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Fire damage in attic must be disclosed.

Byline: Barry Stone

Q. After we bought our home, our contractor discovered there had once been a fire in the attic. He said the wood framing was charred black. When we asked our real estate agent about this, he said that old fire damage had been disclosed to us on the day of the home inspection.

No disclosure about fire damage is listed in the inspection report or the sellers' disclosure statement, but the agent, the seller, and home inspector now insist we were informed verbally of this condition. What good are written disclosures if they can be overruled by these kinds of questionable claims?

A. Written disclosure is the basic substance of every residential real estate transaction. This fact should be indelibly etched into the minds of every home inspector and Realtor. Oral disclosure, on the other hand, is like vapor on a windy day, because no one can prove with certainty what was or was not said by the parties involved. Written disclosures are indisputable. If verbal claims were given priority over written ones, disputes and suits would become far more common than they already are.

For home inspectors, the inspection report is the formal, final and factual declaration of what was discovered, in total, about the property. This is the standard of the home inspection industry. What is written overshadows what anyone might otherwise claim to have said. Furthermore, any disclosure worth stating verbally necessarily belongs in the written report.

When a home inspector discovers evidence of fire, disclosure to the buyer is imperative, even if there is no serious damage to the structure. If the damage is superficial, then the report should state that evidence of a fire was observed, that damage does not appear to be significant, and that the local fire department should be consulted for pertinent documentation. On the other hand, if serious fire damage is observed, the inspector should recommend further evaluation and repairs by a licensed general contractor. In either case, a home inspector who observes charred framing in an attic and does not include that information in the inspection report is guilty of professional negligence.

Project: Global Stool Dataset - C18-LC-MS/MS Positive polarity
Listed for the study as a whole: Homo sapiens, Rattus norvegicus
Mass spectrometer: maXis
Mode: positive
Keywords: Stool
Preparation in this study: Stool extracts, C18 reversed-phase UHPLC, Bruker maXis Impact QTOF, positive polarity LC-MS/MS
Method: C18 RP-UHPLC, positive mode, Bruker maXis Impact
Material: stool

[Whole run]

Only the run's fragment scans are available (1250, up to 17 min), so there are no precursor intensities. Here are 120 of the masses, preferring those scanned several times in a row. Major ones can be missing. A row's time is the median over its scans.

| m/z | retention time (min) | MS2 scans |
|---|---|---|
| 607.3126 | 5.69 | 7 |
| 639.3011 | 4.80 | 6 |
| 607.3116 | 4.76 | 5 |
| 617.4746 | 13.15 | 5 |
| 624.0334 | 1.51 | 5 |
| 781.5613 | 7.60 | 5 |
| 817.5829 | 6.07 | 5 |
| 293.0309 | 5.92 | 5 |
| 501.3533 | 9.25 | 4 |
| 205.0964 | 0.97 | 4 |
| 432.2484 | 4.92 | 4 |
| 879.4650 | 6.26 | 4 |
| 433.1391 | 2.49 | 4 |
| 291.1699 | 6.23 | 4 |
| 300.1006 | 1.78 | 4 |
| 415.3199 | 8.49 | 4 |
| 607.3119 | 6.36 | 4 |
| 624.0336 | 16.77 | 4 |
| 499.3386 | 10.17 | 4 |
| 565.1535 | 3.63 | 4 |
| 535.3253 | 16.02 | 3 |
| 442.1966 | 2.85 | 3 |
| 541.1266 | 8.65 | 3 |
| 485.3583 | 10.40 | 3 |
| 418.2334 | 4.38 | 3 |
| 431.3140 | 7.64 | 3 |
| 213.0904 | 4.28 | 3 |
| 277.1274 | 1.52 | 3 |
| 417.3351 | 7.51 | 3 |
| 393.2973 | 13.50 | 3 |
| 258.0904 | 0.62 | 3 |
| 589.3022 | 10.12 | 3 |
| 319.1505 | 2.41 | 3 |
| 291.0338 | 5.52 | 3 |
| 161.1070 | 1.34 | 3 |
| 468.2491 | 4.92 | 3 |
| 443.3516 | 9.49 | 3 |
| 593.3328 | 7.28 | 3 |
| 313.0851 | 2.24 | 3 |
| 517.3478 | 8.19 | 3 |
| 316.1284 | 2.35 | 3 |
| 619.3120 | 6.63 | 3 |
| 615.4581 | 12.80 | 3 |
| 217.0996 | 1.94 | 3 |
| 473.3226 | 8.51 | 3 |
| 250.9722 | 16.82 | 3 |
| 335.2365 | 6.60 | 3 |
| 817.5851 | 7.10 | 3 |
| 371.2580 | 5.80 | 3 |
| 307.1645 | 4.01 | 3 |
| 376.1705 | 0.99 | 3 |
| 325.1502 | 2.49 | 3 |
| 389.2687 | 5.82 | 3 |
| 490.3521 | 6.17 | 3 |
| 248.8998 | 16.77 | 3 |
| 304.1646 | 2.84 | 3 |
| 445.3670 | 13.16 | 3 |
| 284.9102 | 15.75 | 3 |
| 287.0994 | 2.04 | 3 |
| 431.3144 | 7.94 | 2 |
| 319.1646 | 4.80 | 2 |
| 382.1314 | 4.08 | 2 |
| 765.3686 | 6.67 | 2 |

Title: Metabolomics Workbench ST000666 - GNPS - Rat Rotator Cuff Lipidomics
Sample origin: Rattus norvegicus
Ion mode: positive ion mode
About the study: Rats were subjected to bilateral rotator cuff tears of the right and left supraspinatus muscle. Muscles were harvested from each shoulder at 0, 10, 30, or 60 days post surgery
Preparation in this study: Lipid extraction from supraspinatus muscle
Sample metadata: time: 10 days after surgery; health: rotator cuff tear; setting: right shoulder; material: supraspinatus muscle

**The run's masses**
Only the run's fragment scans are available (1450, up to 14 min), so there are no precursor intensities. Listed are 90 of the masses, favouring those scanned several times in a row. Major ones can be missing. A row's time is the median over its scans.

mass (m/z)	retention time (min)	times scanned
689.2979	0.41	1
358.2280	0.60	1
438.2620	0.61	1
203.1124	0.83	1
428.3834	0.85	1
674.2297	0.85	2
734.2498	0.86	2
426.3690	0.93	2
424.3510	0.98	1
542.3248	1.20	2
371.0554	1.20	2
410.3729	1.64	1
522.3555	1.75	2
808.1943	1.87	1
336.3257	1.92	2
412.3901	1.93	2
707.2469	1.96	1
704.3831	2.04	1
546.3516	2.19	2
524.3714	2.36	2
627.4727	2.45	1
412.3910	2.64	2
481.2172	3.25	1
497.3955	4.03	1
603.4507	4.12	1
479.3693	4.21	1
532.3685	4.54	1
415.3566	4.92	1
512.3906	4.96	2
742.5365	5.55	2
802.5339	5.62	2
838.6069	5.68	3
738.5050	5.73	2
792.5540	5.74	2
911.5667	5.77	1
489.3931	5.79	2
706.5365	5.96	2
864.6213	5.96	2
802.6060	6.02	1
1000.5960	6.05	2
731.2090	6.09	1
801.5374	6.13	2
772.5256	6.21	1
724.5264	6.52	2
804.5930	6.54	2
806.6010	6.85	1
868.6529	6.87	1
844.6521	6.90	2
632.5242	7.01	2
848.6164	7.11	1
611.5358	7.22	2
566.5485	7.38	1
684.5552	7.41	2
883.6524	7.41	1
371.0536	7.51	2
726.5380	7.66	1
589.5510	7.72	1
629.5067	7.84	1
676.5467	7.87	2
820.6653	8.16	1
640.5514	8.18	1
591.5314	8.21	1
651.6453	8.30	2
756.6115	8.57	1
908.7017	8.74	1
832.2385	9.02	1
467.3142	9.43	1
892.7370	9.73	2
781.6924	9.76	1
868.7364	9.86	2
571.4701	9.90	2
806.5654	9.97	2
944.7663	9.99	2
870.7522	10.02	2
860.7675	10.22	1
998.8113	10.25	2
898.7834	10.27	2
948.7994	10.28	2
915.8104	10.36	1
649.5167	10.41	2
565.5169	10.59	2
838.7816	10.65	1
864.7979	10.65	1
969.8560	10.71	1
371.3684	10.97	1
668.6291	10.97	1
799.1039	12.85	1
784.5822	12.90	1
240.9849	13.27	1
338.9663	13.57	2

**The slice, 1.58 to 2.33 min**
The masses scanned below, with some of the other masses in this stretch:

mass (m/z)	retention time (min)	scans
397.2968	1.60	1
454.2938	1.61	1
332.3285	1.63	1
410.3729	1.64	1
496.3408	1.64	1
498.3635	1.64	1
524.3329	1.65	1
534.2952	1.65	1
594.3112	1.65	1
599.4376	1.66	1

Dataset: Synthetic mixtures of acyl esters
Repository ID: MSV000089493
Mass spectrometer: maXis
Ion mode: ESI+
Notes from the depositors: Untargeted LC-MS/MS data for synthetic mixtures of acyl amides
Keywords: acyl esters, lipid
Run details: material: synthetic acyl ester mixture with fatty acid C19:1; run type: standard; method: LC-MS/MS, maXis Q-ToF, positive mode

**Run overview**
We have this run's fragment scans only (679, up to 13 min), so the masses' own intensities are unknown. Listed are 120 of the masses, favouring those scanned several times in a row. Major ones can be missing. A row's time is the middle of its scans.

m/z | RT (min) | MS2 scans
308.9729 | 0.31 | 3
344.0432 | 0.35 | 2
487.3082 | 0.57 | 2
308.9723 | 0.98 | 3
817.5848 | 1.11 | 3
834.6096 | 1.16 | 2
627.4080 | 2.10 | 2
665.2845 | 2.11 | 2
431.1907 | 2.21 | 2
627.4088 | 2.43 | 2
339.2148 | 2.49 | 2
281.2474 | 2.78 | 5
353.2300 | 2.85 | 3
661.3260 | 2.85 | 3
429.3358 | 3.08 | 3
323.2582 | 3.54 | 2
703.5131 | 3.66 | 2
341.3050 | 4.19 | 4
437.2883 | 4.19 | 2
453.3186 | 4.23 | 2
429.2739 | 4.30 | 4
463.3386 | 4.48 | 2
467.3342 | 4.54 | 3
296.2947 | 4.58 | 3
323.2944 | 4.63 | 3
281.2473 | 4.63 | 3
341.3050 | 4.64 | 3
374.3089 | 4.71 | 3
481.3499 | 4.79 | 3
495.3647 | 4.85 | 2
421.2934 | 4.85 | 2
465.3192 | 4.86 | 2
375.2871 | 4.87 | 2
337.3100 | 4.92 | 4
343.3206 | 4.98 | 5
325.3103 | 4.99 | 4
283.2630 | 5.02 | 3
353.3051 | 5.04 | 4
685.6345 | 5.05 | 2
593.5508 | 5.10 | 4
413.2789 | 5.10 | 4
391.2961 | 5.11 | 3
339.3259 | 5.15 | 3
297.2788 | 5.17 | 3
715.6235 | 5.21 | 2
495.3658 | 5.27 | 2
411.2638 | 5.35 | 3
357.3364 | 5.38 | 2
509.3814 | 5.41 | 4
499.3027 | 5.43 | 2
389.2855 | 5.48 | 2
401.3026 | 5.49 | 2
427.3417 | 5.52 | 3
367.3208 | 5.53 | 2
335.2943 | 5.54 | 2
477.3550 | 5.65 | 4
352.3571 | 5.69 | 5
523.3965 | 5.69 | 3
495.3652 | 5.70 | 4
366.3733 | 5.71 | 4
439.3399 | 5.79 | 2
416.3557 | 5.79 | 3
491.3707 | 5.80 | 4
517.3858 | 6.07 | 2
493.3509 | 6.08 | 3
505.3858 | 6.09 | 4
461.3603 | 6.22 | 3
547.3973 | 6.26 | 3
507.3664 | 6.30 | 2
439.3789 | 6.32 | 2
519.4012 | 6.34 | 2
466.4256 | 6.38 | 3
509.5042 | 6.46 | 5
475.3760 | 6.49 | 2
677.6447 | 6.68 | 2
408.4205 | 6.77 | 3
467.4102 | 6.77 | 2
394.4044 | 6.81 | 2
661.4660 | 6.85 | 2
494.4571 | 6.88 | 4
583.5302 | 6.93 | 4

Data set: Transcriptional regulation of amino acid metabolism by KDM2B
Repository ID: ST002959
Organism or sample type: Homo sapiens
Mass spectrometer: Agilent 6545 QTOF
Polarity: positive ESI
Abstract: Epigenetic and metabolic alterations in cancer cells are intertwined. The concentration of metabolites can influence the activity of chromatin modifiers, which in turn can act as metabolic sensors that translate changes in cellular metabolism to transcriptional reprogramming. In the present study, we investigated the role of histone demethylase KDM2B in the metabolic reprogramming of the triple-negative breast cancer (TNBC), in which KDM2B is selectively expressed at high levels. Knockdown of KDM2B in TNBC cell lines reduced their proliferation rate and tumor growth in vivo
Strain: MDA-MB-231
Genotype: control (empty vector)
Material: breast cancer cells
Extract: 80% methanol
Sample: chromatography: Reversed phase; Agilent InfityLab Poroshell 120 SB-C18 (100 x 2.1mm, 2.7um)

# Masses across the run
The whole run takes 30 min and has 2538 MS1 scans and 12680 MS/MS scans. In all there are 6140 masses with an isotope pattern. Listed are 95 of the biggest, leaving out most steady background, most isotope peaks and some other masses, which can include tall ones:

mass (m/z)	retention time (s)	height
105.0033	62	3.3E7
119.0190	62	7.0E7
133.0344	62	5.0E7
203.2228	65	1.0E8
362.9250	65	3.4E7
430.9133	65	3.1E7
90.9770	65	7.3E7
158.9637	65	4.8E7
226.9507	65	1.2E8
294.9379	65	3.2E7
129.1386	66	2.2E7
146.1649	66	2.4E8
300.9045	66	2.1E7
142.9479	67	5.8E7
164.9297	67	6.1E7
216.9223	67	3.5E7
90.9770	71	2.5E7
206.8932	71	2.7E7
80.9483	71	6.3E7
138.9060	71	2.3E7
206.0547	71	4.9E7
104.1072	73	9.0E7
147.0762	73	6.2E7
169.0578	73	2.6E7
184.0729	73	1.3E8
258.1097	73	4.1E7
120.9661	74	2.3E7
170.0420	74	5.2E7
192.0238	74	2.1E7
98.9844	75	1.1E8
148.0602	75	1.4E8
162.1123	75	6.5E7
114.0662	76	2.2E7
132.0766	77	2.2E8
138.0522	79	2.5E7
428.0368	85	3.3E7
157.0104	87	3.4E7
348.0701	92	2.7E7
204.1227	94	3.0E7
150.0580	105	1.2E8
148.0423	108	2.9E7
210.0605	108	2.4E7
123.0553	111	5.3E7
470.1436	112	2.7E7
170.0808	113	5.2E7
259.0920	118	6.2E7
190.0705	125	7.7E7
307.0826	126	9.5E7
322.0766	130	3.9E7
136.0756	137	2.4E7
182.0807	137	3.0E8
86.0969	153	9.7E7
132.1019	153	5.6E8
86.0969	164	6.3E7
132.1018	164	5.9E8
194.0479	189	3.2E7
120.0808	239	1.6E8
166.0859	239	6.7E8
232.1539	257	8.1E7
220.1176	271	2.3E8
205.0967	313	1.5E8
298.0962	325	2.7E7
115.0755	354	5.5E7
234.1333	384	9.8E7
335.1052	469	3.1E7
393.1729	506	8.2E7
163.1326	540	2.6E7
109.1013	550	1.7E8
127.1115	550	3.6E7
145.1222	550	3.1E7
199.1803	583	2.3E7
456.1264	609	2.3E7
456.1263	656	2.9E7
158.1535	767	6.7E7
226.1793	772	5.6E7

The same disclosure requirement applies to Realtors. Within the real estate industry, there is major emphasis on the need for disclosure of all known conditions that would be of concern to buyers. No aspect of the real estate business has been so thoroughly driven into the minds of brokers and agents since the late 1980s. Realtors must conduct what is known as a "due diligence" inspection as part of every transaction, and the findings of these inspections, just as with home inspections, must be written, not oral.

Additionally, sellers are required to submit written disclosure statements, listing all conditions that would be of interest to buyers, and sellers' agents are required to advise their clients accordingly.

In your case, all three parties have apparently failed to provide written disclosure of a significant condition: evidence of fire in the dwelling. Claims that oral disclosures were made are suspect at best. Even if such disclosures took place, they would not satisfy the legal disclosure requirement.

* To write to Barry Stone, visit him on the web at www.housedetective.com, or write AMG, 1776 Jami Lee Court, Suite 218, San Luis Obispo, CA 94301.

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Title Annotation:Real Estate
Publication:Daily Herald (Arlington Heights, IL)
Date:May 3, 2019
Words:551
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